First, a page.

Writing is not only my craft but my passion. I derive enormous pleasure from toying with words, stacking and fitting them into sentences like Tetris blocks, all the while creating an inspiring and colorful geography. When I write, I am a master conductor, leading an orchestra in making auditory the universe of feelings; I am a painter whose colors stroke the eye, capture the moment, and challenge the mind; I am a teeny, tiny little god who uses a keyboard, black lines on a white background, and her imagination to spin two-dimensional worlds into being.
I really, really like writing.
This is not to say writing comes easily to me. My literary muse – let’s call her Shi-Shi, the fat muse of inspired writing – is way-too-often on break, perhaps on her cell phone with Sesha, my academic muse, or maybe playing hide-the-catnip-toys (where do those go, anyway?) with one of my cats. So I’ve grown used to finding inspiration on my own. Oftentimes I just plunk down in front of the computer, forbid myself approximately 813 times the temptation
Facebook, and make myself write,
sentence by grueling sentence, paragraph by slogging paragraph, until I’ve
finished for the day. Other times I drop with a happy plop in my computer chair
and listen to the percussive music of my fingers playing keyboard. (Those latter
days, rare and beautiful as they are, rock, by the way.) However, most of the
time, I coast between these two extremes, approaching my writing with hope and trepidation
and slowly, eventually losing myself in my literary landscape.
|My cat, Chunka, playing with one of her catnip|
toys before Shi-Shi cruelly hides them.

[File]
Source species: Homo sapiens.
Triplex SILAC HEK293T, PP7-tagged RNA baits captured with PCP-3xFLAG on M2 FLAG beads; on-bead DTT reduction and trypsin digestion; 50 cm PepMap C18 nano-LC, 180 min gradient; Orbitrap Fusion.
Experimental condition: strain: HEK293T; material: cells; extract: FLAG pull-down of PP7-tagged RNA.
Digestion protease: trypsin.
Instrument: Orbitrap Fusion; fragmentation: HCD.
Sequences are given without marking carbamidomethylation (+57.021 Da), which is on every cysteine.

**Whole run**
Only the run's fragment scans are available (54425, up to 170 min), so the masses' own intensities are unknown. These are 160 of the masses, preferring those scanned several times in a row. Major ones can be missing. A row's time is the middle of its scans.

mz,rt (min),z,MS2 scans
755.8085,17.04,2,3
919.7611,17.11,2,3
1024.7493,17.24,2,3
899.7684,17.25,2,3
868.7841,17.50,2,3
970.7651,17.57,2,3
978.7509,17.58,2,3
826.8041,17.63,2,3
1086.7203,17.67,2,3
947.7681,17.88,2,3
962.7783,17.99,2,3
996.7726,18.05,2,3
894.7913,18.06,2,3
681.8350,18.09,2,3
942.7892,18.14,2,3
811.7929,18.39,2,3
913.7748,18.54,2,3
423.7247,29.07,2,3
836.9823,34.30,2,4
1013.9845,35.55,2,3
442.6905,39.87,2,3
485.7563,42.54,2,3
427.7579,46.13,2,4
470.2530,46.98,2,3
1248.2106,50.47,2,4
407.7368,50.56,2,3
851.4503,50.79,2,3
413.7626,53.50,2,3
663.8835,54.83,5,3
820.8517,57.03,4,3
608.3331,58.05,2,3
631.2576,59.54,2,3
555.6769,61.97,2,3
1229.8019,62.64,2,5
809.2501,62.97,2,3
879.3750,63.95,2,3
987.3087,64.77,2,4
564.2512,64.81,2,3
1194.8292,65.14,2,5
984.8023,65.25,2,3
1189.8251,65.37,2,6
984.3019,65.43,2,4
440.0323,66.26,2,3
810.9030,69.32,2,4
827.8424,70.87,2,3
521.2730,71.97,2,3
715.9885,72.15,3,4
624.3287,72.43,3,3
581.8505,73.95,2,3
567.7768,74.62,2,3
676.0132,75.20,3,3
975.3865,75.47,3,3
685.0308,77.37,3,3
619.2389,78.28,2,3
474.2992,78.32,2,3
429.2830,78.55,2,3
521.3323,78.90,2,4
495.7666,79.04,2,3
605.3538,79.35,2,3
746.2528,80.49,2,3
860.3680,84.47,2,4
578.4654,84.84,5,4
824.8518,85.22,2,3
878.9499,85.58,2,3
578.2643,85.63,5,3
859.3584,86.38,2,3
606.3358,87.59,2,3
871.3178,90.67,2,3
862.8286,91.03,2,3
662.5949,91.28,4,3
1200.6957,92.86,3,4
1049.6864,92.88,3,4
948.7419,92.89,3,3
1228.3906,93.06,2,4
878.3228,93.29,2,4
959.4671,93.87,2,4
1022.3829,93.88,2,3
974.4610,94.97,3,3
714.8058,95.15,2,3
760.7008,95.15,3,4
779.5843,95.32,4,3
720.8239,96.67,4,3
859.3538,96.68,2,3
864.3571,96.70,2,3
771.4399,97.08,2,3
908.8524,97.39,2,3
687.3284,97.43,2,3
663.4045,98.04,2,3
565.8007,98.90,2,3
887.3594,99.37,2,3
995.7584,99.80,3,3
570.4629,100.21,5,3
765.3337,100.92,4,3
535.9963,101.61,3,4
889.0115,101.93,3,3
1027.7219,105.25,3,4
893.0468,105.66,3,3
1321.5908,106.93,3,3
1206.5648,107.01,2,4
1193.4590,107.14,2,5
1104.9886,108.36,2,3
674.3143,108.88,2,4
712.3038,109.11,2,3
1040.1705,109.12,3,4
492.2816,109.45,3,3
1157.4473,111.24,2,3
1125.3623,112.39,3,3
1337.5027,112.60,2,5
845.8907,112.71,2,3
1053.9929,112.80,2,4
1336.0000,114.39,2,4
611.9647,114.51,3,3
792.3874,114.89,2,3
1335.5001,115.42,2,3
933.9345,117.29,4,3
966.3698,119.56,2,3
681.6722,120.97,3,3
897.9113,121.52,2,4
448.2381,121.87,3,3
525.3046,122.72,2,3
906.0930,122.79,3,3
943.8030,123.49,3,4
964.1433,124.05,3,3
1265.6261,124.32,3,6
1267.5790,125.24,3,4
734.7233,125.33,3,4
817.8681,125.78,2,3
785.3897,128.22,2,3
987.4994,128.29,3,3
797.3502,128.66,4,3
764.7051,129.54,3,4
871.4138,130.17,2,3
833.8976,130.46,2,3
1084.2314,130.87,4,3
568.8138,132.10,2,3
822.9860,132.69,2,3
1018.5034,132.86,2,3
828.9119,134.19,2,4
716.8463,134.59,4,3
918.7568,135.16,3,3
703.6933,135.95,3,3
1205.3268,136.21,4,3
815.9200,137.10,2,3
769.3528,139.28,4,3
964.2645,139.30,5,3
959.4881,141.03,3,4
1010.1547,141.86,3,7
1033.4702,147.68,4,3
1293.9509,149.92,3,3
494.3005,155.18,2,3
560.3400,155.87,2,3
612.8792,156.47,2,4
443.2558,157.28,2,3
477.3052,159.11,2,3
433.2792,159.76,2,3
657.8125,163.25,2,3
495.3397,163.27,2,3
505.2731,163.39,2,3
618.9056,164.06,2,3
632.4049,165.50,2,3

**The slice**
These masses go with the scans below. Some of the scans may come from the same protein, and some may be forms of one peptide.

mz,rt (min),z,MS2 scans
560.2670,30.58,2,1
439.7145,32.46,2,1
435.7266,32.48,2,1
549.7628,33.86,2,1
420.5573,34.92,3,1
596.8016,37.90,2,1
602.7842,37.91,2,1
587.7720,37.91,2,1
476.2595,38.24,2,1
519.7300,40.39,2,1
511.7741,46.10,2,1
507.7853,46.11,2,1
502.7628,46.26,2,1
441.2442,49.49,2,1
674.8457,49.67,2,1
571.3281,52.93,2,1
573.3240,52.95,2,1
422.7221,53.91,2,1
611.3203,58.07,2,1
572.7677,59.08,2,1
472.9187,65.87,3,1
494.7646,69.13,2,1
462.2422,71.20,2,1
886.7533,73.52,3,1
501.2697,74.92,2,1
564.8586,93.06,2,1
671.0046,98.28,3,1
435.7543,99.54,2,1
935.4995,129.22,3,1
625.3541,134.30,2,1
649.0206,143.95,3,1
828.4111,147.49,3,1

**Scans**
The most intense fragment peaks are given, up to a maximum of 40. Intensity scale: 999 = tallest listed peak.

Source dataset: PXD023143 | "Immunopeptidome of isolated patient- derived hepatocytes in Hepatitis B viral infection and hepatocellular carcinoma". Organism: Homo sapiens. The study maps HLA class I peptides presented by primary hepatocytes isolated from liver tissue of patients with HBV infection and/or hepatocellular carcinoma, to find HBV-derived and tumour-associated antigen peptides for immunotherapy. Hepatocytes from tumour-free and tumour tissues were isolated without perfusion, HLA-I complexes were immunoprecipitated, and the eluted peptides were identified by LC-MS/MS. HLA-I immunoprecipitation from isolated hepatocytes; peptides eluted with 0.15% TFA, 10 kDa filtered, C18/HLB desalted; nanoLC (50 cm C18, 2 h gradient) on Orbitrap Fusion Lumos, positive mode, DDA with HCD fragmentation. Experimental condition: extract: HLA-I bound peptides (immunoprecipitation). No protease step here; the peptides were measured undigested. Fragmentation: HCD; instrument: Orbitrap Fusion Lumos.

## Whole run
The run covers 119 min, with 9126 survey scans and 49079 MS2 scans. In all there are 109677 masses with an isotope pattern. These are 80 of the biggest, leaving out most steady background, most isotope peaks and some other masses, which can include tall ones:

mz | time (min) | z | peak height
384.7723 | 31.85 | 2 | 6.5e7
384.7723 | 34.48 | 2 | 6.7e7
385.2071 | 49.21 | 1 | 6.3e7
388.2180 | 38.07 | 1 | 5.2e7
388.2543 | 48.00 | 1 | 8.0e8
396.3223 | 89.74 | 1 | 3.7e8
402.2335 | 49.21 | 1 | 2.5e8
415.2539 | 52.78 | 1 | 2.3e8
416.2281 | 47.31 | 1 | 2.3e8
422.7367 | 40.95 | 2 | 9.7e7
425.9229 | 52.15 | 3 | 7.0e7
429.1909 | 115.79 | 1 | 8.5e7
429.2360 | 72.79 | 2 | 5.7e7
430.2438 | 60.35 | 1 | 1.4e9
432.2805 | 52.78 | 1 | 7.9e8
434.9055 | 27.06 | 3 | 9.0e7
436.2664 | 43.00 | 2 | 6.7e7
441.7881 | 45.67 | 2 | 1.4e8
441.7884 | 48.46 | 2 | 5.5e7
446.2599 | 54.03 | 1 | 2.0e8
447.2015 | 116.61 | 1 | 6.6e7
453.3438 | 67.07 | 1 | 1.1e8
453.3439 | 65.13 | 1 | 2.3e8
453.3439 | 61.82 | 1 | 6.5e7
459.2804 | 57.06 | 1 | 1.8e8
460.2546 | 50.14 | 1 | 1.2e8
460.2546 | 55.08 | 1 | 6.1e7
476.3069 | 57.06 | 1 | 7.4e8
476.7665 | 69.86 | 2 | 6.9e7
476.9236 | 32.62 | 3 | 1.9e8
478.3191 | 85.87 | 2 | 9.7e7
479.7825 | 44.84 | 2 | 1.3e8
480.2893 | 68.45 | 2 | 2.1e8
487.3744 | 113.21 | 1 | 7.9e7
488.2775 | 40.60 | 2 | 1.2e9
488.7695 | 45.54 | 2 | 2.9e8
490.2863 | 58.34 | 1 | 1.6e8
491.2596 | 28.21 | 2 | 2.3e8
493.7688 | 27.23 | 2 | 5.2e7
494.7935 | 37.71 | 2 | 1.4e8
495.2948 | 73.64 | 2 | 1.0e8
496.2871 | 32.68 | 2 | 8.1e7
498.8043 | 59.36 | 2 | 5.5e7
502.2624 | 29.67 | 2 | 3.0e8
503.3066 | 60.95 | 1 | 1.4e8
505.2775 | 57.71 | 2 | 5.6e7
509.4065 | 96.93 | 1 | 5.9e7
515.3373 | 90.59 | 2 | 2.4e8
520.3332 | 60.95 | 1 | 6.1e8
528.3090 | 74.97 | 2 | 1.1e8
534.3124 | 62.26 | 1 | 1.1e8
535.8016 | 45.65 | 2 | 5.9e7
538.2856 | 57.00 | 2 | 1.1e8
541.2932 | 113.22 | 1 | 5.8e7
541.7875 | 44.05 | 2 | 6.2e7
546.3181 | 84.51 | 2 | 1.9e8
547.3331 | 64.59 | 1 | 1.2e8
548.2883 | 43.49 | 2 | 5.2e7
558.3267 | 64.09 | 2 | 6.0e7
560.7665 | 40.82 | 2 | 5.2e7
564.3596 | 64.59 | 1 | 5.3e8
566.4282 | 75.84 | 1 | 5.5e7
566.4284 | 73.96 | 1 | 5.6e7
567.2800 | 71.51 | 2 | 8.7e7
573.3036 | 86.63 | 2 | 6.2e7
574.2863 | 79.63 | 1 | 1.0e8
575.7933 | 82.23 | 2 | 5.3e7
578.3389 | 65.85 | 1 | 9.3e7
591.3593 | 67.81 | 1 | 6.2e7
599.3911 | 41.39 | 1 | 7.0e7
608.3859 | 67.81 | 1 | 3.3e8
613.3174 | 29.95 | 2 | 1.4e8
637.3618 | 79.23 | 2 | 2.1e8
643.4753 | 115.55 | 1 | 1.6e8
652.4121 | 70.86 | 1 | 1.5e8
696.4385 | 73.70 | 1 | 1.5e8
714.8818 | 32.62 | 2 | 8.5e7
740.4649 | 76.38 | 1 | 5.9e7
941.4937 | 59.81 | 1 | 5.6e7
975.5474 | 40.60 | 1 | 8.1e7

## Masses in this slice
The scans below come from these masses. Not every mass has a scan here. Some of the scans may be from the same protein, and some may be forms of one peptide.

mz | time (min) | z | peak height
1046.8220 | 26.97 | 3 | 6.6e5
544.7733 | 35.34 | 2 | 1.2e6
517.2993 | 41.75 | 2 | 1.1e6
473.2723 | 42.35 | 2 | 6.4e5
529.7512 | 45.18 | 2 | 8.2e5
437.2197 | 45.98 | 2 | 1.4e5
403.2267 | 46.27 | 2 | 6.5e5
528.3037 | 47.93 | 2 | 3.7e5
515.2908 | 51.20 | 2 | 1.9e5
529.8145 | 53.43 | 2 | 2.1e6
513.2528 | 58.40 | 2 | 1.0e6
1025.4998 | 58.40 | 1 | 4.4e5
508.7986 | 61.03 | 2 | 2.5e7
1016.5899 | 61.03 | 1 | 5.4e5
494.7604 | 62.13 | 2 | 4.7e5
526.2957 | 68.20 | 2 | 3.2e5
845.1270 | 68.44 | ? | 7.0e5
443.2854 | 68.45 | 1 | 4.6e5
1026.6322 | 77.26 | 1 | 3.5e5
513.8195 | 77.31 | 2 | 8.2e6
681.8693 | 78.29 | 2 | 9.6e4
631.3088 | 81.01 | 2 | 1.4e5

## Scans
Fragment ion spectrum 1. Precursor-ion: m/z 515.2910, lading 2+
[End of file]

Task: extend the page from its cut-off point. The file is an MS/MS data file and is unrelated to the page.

I do have a few tips for aspiring writers out there who struggle with their version of the Shi-Shi-less blues. When I’m writing a scene, or multiple scenes, I usually get super stoked right about the time the scene’s climax happens. I mean, duh, right? But you know what? I often stop writing for the day during that climax. It’s frustrating, sure, but it also makes coming back tomorrow that much easier and more exciting. It also makes for more seamless writing.
That said, sometimes I just can’t help it and I end my writing session when the scene ends. Of course, this means tomorrow’s writing will take much longer to get into. My rather weak solution is to include a snippet or a reminder at the bottom of my page about what tomorrow’s writing will include. I might also pen the first paragraph or two of the next scene. That way, I’m a bit less lost when I sit down the following day and once again snatch up those writing reins.
So, yes, writing is my great passion, my favorite art, my ultimate medium for expression. Alas, it can also be quite tedious and stymieing.
Sometimes it’s challenging to be a minor god of a made-up universe.